The essay in which Wordsworth uttered the Romantic Biographer’s credo: that commemoration is ‘truth hallowed by love’, truth ‘of the highest order’, even if it glosses over imperfections.
In this, and in his analysis of gravestone compositions (tone? choice of narrative voice? awareness of audience?), the poet speaks authoritatively as poet. Where he tries logical ‘inferences’, however, such as his denial of any tension between memorials seeking worldly remembrance (whether stones or books) and faith in an afterlife, he is less convincing. Digressions on children, on classical roadside burials, and on town versus country churchyards add lightness to grey stone.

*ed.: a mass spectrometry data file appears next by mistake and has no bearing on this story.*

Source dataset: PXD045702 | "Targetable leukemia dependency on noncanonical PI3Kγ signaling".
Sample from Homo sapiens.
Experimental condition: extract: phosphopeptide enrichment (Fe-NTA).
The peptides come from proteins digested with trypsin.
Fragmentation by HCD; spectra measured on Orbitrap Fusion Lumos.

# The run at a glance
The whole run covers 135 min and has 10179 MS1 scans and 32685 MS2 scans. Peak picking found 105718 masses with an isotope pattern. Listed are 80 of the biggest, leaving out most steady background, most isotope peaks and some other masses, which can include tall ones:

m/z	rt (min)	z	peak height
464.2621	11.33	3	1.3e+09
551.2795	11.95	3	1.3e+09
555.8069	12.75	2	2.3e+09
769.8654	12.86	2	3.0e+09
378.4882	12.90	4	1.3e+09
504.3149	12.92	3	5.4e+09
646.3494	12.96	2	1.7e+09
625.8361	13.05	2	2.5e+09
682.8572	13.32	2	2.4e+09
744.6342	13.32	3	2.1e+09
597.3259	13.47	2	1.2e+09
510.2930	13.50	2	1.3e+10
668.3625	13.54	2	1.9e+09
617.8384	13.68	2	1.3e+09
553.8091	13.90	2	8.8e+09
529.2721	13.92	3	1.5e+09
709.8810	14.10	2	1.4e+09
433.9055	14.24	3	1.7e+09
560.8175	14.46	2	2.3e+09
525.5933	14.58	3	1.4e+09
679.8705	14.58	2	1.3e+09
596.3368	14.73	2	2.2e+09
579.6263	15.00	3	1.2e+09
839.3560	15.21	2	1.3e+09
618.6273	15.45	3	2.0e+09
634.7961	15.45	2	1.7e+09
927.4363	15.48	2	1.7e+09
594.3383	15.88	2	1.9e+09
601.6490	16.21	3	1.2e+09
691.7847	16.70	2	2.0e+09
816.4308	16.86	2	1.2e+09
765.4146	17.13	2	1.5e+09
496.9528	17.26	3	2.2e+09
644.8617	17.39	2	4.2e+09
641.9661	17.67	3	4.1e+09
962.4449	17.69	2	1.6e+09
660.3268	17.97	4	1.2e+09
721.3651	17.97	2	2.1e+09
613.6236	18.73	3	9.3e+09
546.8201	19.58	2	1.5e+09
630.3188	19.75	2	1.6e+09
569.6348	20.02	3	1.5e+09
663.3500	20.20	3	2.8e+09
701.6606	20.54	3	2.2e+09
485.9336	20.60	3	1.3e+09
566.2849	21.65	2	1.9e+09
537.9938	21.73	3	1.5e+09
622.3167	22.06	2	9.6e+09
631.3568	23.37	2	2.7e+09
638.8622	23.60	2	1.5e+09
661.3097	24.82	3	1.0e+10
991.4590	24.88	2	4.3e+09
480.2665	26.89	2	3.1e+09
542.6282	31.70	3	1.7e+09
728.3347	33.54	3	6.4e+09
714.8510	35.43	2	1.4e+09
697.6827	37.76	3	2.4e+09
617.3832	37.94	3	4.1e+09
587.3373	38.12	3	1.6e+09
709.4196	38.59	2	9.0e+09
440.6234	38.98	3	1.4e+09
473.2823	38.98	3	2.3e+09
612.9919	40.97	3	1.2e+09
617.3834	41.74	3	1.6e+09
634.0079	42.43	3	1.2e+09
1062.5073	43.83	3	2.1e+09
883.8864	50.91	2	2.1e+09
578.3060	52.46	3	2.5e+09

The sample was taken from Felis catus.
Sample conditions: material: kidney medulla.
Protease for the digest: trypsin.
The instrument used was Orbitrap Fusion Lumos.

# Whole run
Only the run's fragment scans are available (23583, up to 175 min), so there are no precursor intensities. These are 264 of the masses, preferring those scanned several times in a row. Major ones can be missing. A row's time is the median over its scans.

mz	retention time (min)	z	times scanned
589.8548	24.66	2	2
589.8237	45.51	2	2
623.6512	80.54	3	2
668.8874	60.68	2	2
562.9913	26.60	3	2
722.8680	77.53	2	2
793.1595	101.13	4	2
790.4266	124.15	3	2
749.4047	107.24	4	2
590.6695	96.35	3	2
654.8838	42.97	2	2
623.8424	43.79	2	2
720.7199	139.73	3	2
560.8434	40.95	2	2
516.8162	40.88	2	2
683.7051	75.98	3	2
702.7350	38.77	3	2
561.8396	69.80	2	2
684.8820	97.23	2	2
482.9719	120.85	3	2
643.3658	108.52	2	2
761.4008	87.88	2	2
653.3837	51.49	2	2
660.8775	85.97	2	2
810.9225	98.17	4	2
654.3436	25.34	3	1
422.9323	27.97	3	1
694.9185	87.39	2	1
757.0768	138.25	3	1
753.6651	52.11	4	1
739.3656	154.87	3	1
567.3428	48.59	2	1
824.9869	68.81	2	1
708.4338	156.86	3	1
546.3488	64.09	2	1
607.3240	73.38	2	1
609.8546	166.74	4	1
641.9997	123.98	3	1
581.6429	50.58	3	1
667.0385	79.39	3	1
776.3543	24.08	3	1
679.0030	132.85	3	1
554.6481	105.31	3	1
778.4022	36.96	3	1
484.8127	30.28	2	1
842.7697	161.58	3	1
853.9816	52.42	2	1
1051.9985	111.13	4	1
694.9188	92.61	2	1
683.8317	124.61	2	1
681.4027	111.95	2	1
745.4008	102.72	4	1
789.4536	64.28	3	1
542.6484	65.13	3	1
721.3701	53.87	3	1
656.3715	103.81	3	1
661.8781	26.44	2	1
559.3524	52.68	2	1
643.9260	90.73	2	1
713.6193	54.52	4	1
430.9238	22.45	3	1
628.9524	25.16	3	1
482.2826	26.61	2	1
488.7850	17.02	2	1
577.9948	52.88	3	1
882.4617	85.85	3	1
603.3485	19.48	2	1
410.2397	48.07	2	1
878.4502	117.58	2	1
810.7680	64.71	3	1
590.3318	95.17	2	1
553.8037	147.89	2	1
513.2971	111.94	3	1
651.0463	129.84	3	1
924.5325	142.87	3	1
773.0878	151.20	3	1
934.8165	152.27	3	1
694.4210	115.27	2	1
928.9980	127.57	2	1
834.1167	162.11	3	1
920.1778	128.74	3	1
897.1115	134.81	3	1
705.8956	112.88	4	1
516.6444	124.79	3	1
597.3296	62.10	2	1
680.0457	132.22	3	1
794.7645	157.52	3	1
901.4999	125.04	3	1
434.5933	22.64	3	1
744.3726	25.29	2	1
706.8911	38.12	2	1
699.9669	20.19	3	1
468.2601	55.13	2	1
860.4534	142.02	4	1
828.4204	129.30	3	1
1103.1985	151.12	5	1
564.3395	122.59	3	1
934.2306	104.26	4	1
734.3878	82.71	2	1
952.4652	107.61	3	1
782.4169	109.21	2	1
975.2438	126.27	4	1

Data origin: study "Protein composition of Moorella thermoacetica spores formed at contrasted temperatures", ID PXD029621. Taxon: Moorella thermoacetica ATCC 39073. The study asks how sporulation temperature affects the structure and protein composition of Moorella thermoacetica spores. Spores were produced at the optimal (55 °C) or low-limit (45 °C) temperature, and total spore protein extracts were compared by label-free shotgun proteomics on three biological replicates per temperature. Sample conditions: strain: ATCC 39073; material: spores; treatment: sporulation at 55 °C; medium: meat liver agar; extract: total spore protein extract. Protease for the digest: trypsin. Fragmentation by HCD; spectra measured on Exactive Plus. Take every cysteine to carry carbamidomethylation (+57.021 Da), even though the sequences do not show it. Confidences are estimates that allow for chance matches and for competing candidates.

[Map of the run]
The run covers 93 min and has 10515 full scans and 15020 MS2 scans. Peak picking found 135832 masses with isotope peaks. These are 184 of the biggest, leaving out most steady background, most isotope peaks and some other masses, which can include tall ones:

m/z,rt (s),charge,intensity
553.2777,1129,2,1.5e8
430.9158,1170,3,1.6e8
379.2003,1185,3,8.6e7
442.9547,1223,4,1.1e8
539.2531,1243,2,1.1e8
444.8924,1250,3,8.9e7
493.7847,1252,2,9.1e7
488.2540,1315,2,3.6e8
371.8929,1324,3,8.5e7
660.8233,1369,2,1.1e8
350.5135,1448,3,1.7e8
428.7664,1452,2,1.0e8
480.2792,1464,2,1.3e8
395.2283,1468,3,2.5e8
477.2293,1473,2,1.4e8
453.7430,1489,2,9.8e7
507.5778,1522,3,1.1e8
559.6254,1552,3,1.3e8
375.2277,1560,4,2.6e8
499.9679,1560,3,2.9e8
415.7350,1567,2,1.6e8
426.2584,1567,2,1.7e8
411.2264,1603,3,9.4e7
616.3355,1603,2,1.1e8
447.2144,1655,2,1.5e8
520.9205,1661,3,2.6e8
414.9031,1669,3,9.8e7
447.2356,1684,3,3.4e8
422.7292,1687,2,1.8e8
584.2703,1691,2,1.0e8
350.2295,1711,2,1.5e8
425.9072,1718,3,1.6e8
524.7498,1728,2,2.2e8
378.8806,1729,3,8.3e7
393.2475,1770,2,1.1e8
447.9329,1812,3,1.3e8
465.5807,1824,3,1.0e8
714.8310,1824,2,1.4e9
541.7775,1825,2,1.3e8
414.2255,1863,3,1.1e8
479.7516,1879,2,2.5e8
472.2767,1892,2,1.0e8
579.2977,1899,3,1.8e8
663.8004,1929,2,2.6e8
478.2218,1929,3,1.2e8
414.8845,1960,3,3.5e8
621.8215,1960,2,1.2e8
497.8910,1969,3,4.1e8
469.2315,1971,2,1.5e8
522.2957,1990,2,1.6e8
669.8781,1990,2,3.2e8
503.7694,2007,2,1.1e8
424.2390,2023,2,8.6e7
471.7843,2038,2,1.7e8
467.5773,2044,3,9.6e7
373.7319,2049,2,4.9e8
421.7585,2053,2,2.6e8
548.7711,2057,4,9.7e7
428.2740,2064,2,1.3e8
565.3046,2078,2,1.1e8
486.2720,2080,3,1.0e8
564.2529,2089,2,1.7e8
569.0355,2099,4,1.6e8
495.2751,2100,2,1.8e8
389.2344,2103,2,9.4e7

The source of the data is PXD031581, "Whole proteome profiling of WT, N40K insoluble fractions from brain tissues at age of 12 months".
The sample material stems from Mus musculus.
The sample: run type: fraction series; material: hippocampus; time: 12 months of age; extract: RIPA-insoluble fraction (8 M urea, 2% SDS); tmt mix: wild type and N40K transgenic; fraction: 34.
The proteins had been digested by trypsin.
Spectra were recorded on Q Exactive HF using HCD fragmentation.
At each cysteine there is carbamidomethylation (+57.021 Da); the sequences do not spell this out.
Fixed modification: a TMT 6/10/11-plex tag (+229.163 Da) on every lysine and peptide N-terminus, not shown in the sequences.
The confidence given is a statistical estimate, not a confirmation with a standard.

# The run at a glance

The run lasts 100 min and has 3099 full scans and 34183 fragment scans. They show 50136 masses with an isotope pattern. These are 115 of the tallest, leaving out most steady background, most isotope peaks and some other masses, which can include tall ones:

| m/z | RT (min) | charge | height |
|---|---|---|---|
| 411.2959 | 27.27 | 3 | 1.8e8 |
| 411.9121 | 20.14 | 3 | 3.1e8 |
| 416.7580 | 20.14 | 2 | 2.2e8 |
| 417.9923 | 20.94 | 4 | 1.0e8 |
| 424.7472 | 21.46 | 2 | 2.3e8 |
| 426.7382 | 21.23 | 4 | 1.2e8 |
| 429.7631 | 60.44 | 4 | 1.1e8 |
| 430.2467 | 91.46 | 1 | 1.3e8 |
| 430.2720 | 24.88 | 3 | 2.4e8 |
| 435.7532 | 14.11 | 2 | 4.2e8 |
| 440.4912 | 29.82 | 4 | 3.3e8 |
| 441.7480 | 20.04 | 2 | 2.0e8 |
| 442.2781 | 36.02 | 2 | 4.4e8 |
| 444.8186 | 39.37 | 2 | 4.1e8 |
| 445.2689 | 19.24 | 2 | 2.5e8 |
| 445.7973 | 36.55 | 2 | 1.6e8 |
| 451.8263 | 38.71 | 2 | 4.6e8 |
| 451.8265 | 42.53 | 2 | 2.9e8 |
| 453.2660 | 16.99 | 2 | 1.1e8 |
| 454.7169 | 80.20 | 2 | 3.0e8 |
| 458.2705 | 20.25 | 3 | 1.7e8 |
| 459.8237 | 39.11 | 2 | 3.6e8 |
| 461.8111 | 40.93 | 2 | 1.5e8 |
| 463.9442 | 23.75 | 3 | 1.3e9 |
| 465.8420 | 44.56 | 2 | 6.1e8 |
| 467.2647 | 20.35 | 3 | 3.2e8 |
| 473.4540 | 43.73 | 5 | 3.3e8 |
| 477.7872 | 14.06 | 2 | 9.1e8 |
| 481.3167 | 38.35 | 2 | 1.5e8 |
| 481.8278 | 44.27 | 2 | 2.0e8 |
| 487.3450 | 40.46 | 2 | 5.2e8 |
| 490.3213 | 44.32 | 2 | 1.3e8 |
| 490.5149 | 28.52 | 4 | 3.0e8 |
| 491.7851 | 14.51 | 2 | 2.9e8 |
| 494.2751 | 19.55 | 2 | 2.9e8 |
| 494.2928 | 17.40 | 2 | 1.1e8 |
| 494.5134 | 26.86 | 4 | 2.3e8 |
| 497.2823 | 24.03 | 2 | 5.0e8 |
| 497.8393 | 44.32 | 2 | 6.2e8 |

Related recommendations: Dr Johnson’s ‘Dissertation on the Epitaphs written by Pope’ (1767) and Sir Thomas Browne’s ‘Urne Buriall’ (1658)
Themes: How to Age and/or Die
Genres: Critical, Familiar or Personal, Spiritual or Philosophical Meditation